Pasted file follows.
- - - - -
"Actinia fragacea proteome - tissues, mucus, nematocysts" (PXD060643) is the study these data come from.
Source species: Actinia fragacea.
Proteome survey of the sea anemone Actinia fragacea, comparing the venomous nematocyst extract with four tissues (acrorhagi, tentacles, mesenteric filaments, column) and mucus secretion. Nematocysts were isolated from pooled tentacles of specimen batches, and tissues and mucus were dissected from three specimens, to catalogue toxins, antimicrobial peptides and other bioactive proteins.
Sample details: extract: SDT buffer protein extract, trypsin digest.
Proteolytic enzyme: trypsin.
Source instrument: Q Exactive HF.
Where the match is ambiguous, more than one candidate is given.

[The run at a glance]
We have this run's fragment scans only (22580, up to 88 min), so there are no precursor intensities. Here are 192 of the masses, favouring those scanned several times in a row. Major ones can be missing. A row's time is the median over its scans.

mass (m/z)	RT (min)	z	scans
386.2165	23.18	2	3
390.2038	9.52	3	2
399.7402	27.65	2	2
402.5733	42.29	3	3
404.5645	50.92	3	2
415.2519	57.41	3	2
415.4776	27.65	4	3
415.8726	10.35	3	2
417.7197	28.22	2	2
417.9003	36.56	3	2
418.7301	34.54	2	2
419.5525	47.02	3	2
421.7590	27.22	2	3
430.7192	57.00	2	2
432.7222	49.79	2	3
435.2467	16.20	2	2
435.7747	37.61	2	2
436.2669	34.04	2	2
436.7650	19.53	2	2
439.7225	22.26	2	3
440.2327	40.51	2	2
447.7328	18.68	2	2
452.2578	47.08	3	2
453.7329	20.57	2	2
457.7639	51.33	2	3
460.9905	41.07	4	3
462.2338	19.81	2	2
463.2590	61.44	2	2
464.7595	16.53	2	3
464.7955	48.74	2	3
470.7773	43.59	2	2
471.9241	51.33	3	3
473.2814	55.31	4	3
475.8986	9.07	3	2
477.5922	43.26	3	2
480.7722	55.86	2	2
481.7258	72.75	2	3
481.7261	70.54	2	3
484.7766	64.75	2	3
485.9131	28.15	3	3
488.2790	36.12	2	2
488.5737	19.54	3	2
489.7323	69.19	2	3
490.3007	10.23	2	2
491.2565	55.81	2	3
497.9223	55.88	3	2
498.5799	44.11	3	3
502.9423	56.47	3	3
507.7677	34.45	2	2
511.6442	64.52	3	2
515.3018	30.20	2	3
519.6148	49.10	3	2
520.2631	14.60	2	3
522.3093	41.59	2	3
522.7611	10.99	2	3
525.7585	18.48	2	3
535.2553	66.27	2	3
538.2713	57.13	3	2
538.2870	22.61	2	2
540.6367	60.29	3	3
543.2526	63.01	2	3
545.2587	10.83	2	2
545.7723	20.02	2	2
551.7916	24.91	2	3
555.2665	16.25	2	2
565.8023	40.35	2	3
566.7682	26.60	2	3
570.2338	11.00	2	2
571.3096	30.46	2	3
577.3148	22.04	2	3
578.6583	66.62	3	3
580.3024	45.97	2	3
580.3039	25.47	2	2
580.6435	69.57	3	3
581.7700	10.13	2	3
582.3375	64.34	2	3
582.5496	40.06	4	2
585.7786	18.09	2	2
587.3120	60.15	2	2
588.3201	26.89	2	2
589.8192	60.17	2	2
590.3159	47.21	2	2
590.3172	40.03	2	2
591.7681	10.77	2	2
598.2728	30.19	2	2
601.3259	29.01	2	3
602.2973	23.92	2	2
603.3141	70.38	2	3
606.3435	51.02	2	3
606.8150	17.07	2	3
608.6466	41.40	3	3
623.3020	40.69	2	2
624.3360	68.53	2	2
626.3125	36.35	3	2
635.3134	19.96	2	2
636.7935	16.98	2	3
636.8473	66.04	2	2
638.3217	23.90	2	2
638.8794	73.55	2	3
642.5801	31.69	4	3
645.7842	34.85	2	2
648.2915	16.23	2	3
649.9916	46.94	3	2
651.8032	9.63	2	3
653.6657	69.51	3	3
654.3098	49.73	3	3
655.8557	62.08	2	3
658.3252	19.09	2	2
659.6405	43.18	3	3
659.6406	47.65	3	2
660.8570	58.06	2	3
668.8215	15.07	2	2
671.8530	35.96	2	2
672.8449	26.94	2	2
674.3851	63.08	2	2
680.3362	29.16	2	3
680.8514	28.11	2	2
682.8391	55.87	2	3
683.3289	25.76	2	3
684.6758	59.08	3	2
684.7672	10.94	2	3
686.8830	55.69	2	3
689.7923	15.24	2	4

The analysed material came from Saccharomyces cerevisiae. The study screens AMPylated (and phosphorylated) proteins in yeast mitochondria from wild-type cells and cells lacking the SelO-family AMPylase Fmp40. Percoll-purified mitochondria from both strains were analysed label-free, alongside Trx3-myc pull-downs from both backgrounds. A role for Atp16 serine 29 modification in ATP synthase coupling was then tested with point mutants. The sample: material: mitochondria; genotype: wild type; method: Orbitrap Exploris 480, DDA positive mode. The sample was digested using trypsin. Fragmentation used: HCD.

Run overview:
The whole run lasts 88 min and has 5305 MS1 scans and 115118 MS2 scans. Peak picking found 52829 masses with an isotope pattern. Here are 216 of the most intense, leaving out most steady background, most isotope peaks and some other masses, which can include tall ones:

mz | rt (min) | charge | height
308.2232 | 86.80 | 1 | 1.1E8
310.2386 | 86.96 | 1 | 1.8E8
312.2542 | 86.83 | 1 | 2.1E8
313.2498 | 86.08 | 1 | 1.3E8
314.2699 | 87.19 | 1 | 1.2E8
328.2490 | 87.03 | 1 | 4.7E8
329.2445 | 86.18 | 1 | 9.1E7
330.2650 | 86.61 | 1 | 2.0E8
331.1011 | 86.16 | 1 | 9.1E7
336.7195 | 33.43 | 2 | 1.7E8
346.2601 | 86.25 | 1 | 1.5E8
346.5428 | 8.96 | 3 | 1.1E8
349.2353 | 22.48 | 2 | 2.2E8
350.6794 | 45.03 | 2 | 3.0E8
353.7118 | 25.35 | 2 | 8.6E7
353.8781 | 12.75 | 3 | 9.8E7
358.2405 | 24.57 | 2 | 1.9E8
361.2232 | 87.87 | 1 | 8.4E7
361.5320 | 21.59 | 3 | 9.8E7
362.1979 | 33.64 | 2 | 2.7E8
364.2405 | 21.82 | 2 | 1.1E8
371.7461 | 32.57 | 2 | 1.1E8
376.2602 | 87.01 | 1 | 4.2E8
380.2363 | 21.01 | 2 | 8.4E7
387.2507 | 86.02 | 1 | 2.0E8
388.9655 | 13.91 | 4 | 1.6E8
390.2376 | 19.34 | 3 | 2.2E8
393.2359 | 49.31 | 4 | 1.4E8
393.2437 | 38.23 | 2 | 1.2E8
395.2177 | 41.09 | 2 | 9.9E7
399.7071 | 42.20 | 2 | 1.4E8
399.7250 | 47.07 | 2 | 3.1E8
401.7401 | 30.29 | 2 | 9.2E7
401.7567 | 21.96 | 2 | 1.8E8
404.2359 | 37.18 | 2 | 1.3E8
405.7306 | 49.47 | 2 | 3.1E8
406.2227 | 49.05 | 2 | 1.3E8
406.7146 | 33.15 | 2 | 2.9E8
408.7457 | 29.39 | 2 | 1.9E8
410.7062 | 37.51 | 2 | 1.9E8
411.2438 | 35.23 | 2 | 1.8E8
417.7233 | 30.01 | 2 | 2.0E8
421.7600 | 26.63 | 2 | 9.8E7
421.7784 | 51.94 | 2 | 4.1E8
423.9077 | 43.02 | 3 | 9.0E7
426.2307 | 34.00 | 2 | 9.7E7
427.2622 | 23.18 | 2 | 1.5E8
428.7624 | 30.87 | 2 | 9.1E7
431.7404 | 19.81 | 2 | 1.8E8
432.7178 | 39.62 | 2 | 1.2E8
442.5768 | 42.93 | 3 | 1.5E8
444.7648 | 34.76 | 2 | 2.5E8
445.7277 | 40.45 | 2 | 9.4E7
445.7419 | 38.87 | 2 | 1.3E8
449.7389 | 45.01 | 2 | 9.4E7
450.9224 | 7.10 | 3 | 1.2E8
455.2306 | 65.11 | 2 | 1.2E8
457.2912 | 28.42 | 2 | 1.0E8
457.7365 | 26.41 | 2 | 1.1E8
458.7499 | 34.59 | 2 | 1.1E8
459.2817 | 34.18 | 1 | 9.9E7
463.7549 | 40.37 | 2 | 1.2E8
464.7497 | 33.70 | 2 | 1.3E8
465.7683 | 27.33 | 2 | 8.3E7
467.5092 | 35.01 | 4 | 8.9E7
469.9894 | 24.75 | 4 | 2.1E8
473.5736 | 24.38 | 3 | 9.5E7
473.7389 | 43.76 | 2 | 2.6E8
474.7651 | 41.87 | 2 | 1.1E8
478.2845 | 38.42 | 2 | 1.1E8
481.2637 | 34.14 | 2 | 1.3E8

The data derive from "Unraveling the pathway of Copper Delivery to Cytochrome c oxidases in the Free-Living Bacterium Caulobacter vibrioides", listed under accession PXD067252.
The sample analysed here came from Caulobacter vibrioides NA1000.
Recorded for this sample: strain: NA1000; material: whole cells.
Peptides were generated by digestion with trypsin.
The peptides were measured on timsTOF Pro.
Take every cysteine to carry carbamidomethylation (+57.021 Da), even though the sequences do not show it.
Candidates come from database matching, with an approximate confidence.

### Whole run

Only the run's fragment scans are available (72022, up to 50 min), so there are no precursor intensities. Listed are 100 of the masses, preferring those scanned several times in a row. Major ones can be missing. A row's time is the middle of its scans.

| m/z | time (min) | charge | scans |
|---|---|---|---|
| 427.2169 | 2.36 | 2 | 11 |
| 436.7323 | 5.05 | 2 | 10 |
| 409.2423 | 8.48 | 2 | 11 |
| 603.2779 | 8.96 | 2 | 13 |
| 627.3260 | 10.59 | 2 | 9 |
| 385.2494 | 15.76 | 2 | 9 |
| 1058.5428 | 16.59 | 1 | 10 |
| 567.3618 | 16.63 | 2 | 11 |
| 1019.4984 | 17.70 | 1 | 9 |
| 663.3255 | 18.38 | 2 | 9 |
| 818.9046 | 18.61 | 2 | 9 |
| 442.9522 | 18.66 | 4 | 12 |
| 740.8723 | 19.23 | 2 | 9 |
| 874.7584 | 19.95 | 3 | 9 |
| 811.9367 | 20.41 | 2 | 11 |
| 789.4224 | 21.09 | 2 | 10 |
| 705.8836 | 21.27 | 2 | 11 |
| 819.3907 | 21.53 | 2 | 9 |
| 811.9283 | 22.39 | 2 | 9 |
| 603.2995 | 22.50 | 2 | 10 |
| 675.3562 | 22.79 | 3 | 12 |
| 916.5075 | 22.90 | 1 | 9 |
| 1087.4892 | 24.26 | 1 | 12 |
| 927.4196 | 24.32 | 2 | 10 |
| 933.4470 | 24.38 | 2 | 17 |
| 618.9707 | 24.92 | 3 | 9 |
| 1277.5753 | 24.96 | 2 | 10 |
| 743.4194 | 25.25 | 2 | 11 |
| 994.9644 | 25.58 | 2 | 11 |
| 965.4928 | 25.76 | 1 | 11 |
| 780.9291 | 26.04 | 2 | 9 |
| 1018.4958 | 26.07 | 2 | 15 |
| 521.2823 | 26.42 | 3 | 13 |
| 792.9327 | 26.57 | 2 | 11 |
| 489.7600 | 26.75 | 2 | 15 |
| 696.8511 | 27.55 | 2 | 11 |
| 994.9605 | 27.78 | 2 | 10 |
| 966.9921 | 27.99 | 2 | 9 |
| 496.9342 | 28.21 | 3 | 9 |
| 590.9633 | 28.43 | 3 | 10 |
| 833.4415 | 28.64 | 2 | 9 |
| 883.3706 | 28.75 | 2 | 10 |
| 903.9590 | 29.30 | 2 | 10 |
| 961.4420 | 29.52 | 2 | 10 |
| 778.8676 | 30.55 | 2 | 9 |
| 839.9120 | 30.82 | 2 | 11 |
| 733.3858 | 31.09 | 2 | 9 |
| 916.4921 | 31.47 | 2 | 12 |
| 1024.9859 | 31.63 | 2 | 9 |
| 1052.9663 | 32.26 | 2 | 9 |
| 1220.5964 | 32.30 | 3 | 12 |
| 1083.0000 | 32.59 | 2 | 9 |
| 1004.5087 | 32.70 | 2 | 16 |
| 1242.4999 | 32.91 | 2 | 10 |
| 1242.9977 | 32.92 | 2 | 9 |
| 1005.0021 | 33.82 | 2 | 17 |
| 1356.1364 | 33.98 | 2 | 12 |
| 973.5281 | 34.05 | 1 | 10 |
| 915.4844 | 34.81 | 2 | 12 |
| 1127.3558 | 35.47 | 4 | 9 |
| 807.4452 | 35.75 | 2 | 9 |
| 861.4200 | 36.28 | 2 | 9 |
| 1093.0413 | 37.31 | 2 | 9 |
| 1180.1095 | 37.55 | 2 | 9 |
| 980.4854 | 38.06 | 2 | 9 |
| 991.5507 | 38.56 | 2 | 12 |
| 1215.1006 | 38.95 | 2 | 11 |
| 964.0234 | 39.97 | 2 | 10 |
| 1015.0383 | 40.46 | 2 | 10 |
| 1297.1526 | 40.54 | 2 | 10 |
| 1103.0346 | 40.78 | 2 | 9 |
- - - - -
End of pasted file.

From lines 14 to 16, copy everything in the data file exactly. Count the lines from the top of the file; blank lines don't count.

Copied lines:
402.5733	42.29	3	3
404.5645	50.92	3	2
415.2519	57.41	3	2